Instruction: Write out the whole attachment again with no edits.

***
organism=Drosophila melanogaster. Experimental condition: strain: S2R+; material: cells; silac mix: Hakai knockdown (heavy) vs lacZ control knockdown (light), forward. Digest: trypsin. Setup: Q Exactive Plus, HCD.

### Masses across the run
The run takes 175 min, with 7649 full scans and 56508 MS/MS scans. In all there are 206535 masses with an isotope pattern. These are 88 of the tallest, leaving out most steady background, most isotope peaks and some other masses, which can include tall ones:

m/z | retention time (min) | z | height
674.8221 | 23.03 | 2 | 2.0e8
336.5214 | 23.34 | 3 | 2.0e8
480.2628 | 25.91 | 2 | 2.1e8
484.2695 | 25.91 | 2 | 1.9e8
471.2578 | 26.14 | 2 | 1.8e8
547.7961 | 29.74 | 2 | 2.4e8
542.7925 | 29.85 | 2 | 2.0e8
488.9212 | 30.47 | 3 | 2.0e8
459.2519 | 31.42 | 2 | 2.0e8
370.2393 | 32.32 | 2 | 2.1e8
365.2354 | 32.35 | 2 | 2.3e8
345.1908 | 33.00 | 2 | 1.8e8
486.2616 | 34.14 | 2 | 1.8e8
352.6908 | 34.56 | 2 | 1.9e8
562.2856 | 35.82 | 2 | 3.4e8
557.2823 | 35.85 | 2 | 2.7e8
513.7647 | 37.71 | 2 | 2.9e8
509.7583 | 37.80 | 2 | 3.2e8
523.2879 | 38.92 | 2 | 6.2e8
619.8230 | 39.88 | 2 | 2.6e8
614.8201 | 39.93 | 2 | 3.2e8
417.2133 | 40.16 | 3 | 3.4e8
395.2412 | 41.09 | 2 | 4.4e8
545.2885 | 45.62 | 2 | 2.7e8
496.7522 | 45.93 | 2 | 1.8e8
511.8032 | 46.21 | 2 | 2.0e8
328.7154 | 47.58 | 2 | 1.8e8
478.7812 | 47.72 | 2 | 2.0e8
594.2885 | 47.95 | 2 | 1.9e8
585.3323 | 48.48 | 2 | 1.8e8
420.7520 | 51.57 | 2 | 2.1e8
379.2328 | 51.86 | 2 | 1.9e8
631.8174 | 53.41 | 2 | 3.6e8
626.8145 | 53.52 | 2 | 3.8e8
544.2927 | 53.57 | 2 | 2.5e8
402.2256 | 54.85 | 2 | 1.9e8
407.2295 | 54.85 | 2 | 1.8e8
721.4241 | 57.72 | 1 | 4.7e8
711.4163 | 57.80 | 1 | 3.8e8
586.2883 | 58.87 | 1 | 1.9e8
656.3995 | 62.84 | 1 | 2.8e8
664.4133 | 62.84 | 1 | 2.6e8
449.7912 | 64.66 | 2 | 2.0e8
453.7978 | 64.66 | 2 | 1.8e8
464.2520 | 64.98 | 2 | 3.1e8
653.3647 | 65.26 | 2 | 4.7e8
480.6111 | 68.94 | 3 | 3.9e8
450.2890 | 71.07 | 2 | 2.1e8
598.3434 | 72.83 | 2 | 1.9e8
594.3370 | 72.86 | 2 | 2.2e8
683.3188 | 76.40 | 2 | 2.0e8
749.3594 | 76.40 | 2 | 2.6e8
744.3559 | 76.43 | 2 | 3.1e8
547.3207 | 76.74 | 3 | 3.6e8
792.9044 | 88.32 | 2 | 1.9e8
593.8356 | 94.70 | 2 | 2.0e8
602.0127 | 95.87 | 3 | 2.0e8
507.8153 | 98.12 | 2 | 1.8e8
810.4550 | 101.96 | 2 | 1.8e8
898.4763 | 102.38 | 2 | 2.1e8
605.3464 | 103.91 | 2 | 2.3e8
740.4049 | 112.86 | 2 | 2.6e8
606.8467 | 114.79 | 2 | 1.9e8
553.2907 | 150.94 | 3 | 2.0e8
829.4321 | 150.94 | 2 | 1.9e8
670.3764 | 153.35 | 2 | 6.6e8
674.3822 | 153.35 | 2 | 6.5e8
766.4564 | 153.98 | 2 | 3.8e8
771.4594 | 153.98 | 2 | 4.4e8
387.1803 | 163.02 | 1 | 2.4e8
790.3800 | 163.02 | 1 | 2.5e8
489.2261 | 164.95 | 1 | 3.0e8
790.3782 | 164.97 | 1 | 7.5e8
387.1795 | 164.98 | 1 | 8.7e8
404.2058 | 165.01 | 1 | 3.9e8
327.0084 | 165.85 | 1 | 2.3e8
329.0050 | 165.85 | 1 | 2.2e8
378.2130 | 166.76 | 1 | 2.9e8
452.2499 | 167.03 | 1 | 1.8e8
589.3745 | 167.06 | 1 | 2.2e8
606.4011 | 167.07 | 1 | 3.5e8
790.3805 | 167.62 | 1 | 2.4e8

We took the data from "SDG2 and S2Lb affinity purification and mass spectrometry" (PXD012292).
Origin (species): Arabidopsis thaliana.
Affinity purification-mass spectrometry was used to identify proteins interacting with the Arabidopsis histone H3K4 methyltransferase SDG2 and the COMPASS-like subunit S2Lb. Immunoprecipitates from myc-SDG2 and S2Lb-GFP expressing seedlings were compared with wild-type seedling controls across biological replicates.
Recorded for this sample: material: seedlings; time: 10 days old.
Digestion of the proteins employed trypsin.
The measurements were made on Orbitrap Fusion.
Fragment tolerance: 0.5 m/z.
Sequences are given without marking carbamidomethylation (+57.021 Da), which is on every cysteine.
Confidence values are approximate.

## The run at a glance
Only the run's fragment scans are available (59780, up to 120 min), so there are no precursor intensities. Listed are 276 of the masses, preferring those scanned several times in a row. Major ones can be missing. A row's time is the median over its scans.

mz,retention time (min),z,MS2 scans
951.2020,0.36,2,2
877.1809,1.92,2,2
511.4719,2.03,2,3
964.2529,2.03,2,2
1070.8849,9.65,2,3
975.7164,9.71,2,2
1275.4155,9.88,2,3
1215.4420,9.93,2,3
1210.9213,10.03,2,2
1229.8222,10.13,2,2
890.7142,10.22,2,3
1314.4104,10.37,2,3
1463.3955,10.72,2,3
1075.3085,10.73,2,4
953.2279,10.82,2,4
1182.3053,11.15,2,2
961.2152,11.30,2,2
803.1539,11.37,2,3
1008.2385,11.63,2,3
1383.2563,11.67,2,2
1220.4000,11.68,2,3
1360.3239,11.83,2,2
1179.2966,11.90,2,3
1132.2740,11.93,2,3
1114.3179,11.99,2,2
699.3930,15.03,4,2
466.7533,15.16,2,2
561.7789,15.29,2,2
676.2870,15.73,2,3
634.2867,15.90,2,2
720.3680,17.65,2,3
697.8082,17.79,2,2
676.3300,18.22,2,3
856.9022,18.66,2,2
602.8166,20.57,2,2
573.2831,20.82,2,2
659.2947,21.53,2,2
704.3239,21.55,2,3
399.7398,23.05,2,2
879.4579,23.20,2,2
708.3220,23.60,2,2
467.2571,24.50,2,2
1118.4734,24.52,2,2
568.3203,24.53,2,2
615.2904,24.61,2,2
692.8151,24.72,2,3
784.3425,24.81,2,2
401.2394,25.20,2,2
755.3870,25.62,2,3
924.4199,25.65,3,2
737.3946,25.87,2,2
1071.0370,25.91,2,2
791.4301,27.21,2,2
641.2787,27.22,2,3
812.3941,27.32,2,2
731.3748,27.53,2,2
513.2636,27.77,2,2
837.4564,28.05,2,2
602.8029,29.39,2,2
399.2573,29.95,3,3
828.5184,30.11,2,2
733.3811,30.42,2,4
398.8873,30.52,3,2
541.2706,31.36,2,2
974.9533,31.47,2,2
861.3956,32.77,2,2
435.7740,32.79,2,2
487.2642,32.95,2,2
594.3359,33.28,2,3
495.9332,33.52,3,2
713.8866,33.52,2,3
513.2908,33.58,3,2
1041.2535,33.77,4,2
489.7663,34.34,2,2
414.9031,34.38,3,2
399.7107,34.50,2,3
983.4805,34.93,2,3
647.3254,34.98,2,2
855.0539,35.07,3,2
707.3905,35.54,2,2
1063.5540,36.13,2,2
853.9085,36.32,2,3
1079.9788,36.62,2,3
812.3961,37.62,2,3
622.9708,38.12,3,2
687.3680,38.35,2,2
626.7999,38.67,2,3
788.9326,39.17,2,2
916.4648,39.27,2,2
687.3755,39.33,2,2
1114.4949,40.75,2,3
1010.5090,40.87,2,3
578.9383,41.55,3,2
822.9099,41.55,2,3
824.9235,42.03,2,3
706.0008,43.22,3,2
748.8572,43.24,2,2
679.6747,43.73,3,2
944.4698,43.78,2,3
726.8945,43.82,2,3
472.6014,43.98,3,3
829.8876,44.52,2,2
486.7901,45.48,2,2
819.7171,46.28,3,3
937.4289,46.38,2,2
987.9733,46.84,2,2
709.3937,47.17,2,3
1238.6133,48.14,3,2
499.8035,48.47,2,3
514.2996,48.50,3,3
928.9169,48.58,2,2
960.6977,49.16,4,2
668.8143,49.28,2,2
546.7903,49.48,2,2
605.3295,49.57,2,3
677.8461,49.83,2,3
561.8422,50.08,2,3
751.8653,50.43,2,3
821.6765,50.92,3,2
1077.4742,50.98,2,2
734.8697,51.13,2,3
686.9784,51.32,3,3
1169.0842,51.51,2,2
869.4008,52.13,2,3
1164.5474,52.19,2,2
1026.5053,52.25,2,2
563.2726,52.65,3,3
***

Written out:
organism=Drosophila melanogaster. Experimental condition: strain: S2R+; material: cells; silac mix: Hakai knockdown (heavy) vs lacZ control knockdown (light), forward. Digest: trypsin. Setup: Q Exactive Plus, HCD.

### Masses across the run
The run takes 175 min, with 7649 full scans and 56508 MS/MS scans. In all there are 206535 masses with an isotope pattern. These are 88 of the tallest, leaving out most steady background, most isotope peaks and some other masses, which can include tall ones:

m/z | retention time (min) | z | height
674.8221 | 23.03 | 2 | 2.0e8
336.5214 | 23.34 | 3 | 2.0e8
480.2628 | 25.91 | 2 | 2.1e8
484.2695 | 25.91 | 2 | 1.9e8
471.2578 | 26.14 | 2 | 1.8e8
547.7961 | 29.74 | 2 | 2.4e8
542.7925 | 29.85 | 2 | 2.0e8
488.9212 | 30.47 | 3 | 2.0e8
459.2519 | 31.42 | 2 | 2.0e8
370.2393 | 32.32 | 2 | 2.1e8
365.2354 | 32.35 | 2 | 2.3e8
345.1908 | 33.00 | 2 | 1.8e8
486.2616 | 34.14 | 2 | 1.8e8
352.6908 | 34.56 | 2 | 1.9e8
562.2856 | 35.82 | 2 | 3.4e8
557.2823 | 35.85 | 2 | 2.7e8
513.7647 | 37.71 | 2 | 2.9e8
509.7583 | 37.80 | 2 | 3.2e8
523.2879 | 38.92 | 2 | 6.2e8
619.8230 | 39.88 | 2 | 2.6e8
614.8201 | 39.93 | 2 | 3.2e8
417.2133 | 40.16 | 3 | 3.4e8
395.2412 | 41.09 | 2 | 4.4e8
545.2885 | 45.62 | 2 | 2.7e8
496.7522 | 45.93 | 2 | 1.8e8
511.8032 | 46.21 | 2 | 2.0e8
328.7154 | 47.58 | 2 | 1.8e8
478.7812 | 47.72 | 2 | 2.0e8
594.2885 | 47.95 | 2 | 1.9e8
585.3323 | 48.48 | 2 | 1.8e8
420.7520 | 51.57 | 2 | 2.1e8
379.2328 | 51.86 | 2 | 1.9e8
631.8174 | 53.41 | 2 | 3.6e8
626.8145 | 53.52 | 2 | 3.8e8
544.2927 | 53.57 | 2 | 2.5e8
402.2256 | 54.85 | 2 | 1.9e8
407.2295 | 54.85 | 2 | 1.8e8
721.4241 | 57.72 | 1 | 4.7e8
711.4163 | 57.80 | 1 | 3.8e8
586.2883 | 58.87 | 1 | 1.9e8
656.3995 | 62.84 | 1 | 2.8e8
664.4133 | 62.84 | 1 | 2.6e8
449.7912 | 64.66 | 2 | 2.0e8
453.7978 | 64.66 | 2 | 1.8e8
464.2520 | 64.98 | 2 | 3.1e8
653.3647 | 65.26 | 2 | 4.7e8
480.6111 | 68.94 | 3 | 3.9e8
450.2890 | 71.07 | 2 | 2.1e8
598.3434 | 72.83 | 2 | 1.9e8
594.3370 | 72.86 | 2 | 2.2e8
683.3188 | 76.40 | 2 | 2.0e8
749.3594 | 76.40 | 2 | 2.6e8
744.3559 | 76.43 | 2 | 3.1e8
547.3207 | 76.74 | 3 | 3.6e8
792.9044 | 88.32 | 2 | 1.9e8
593.8356 | 94.70 | 2 | 2.0e8
602.0127 | 95.87 | 3 | 2.0e8
507.8153 | 98.12 | 2 | 1.8e8
810.4550 | 101.96 | 2 | 1.8e8
898.4763 | 102.38 | 2 | 2.1e8
605.3464 | 103.91 | 2 | 2.3e8
740.4049 | 112.86 | 2 | 2.6e8
606.8467 | 114.79 | 2 | 1.9e8
553.2907 | 150.94 | 3 | 2.0e8
829.4321 | 150.94 | 2 | 1.9e8
670.3764 | 153.35 | 2 | 6.6e8
674.3822 | 153.35 | 2 | 6.5e8
766.4564 | 153.98 | 2 | 3.8e8
771.4594 | 153.98 | 2 | 4.4e8
387.1803 | 163.02 | 1 | 2.4e8
790.3800 | 163.02 | 1 | 2.5e8
489.2261 | 164.95 | 1 | 3.0e8
790.3782 | 164.97 | 1 | 7.5e8
387.1795 | 164.98 | 1 | 8.7e8
404.2058 | 165.01 | 1 | 3.9e8
327.0084 | 165.85 | 1 | 2.3e8
329.0050 | 165.85 | 1 | 2.2e8
378.2130 | 166.76 | 1 | 2.9e8
452.2499 | 167.03 | 1 | 1.8e8
589.3745 | 167.06 | 1 | 2.2e8
606.4011 | 167.07 | 1 | 3.5e8
790.3805 | 167.62 | 1 | 2.4e8

We took the data from "SDG2 and S2Lb affinity purification and mass spectrometry" (PXD012292).
Origin (species): Arabidopsis thaliana.
Affinity purification-mass spectrometry was used to identify proteins interacting with the Arabidopsis histone H3K4 methyltransferase SDG2 and the COMPASS-like subunit S2Lb. Immunoprecipitates from myc-SDG2 and S2Lb-GFP expressing seedlings were compared with wild-type seedling controls across biological replicates.
Recorded for this sample: material: seedlings; time: 10 days old.
Digestion of the proteins employed trypsin.
The measurements were made on Orbitrap Fusion.
Fragment tolerance: 0.5 m/z.
Sequences are given without marking carbamidomethylation (+57.021 Da), which is on every cysteine.
Confidence values are approximate.

## The run at a glance
Only the run's fragment scans are available (59780, up to 120 min), so there are no precursor intensities. Listed are 276 of the masses, preferring those scanned several times in a row. Major ones can be missing. A row's time is the median over its scans.

mz,retention time (min),z,MS2 scans
951.2020,0.36,2,2
877.1809,1.92,2,2
511.4719,2.03,2,3
964.2529,2.03,2,2
1070.8849,9.65,2,3
975.7164,9.71,2,2
1275.4155,9.88,2,3
1215.4420,9.93,2,3
1210.9213,10.03,2,2
1229.8222,10.13,2,2
890.7142,10.22,2,3
1314.4104,10.37,2,3
1463.3955,10.72,2,3
1075.3085,10.73,2,4
953.2279,10.82,2,4
1182.3053,11.15,2,2
961.2152,11.30,2,2
803.1539,11.37,2,3
1008.2385,11.63,2,3
1383.2563,11.67,2,2
1220.4000,11.68,2,3
1360.3239,11.83,2,2
1179.2966,11.90,2,3
1132.2740,11.93,2,3
1114.3179,11.99,2,2
699.3930,15.03,4,2
466.7533,15.16,2,2
561.7789,15.29,2,2
676.2870,15.73,2,3
634.2867,15.90,2,2
720.3680,17.65,2,3
697.8082,17.79,2,2
676.3300,18.22,2,3
856.9022,18.66,2,2
602.8166,20.57,2,2
573.2831,20.82,2,2
659.2947,21.53,2,2
704.3239,21.55,2,3
399.7398,23.05,2,2
879.4579,23.20,2,2
708.3220,23.60,2,2
467.2571,24.50,2,2
1118.4734,24.52,2,2
568.3203,24.53,2,2
615.2904,24.61,2,2
692.8151,24.72,2,3
784.3425,24.81,2,2
401.2394,25.20,2,2
755.3870,25.62,2,3
924.4199,25.65,3,2
737.3946,25.87,2,2
1071.0370,25.91,2,2
791.4301,27.21,2,2
641.2787,27.22,2,3
812.3941,27.32,2,2
731.3748,27.53,2,2
513.2636,27.77,2,2
837.4564,28.05,2,2
602.8029,29.39,2,2
399.2573,29.95,3,3
828.5184,30.11,2,2
733.3811,30.42,2,4
398.8873,30.52,3,2
541.2706,31.36,2,2
974.9533,31.47,2,2
861.3956,32.77,2,2
435.7740,32.79,2,2
487.2642,32.95,2,2
594.3359,33.28,2,3
495.9332,33.52,3,2
713.8866,33.52,2,3
513.2908,33.58,3,2
1041.2535,33.77,4,2
489.7663,34.34,2,2
414.9031,34.38,3,2
399.7107,34.50,2,3
983.4805,34.93,2,3
647.3254,34.98,2,2
855.0539,35.07,3,2
707.3905,35.54,2,2
1063.5540,36.13,2,2
853.9085,36.32,2,3
1079.9788,36.62,2,3
812.3961,37.62,2,3
622.9708,38.12,3,2
687.3680,38.35,2,2
626.7999,38.67,2,3
788.9326,39.17,2,2
916.4648,39.27,2,2
687.3755,39.33,2,2
1114.4949,40.75,2,3
1010.5090,40.87,2,3
578.9383,41.55,3,2
822.9099,41.55,2,3
824.9235,42.03,2,3
706.0008,43.22,3,2
748.8572,43.24,2,2
679.6747,43.73,3,2
944.4698,43.78,2,3
726.8945,43.82,2,3
472.6014,43.98,3,3
829.8876,44.52,2,2
486.7901,45.48,2,2
819.7171,46.28,3,3
937.4289,46.38,2,2
987.9733,46.84,2,2
709.3937,47.17,2,3
1238.6133,48.14,3,2
499.8035,48.47,2,3
514.2996,48.50,3,3
928.9169,48.58,2,2
960.6977,49.16,4,2
668.8143,49.28,2,2
546.7903,49.48,2,2
605.3295,49.57,2,3
677.8461,49.83,2,3
561.8422,50.08,2,3
751.8653,50.43,2,3
821.6765,50.92,3,2
1077.4742,50.98,2,2
734.8697,51.13,2,3
686.9784,51.32,3,3
1169.0842,51.51,2,2
869.4008,52.13,2,3
1164.5474,52.19,2,2
1026.5053,52.25,2,2
563.2726,52.65,3,3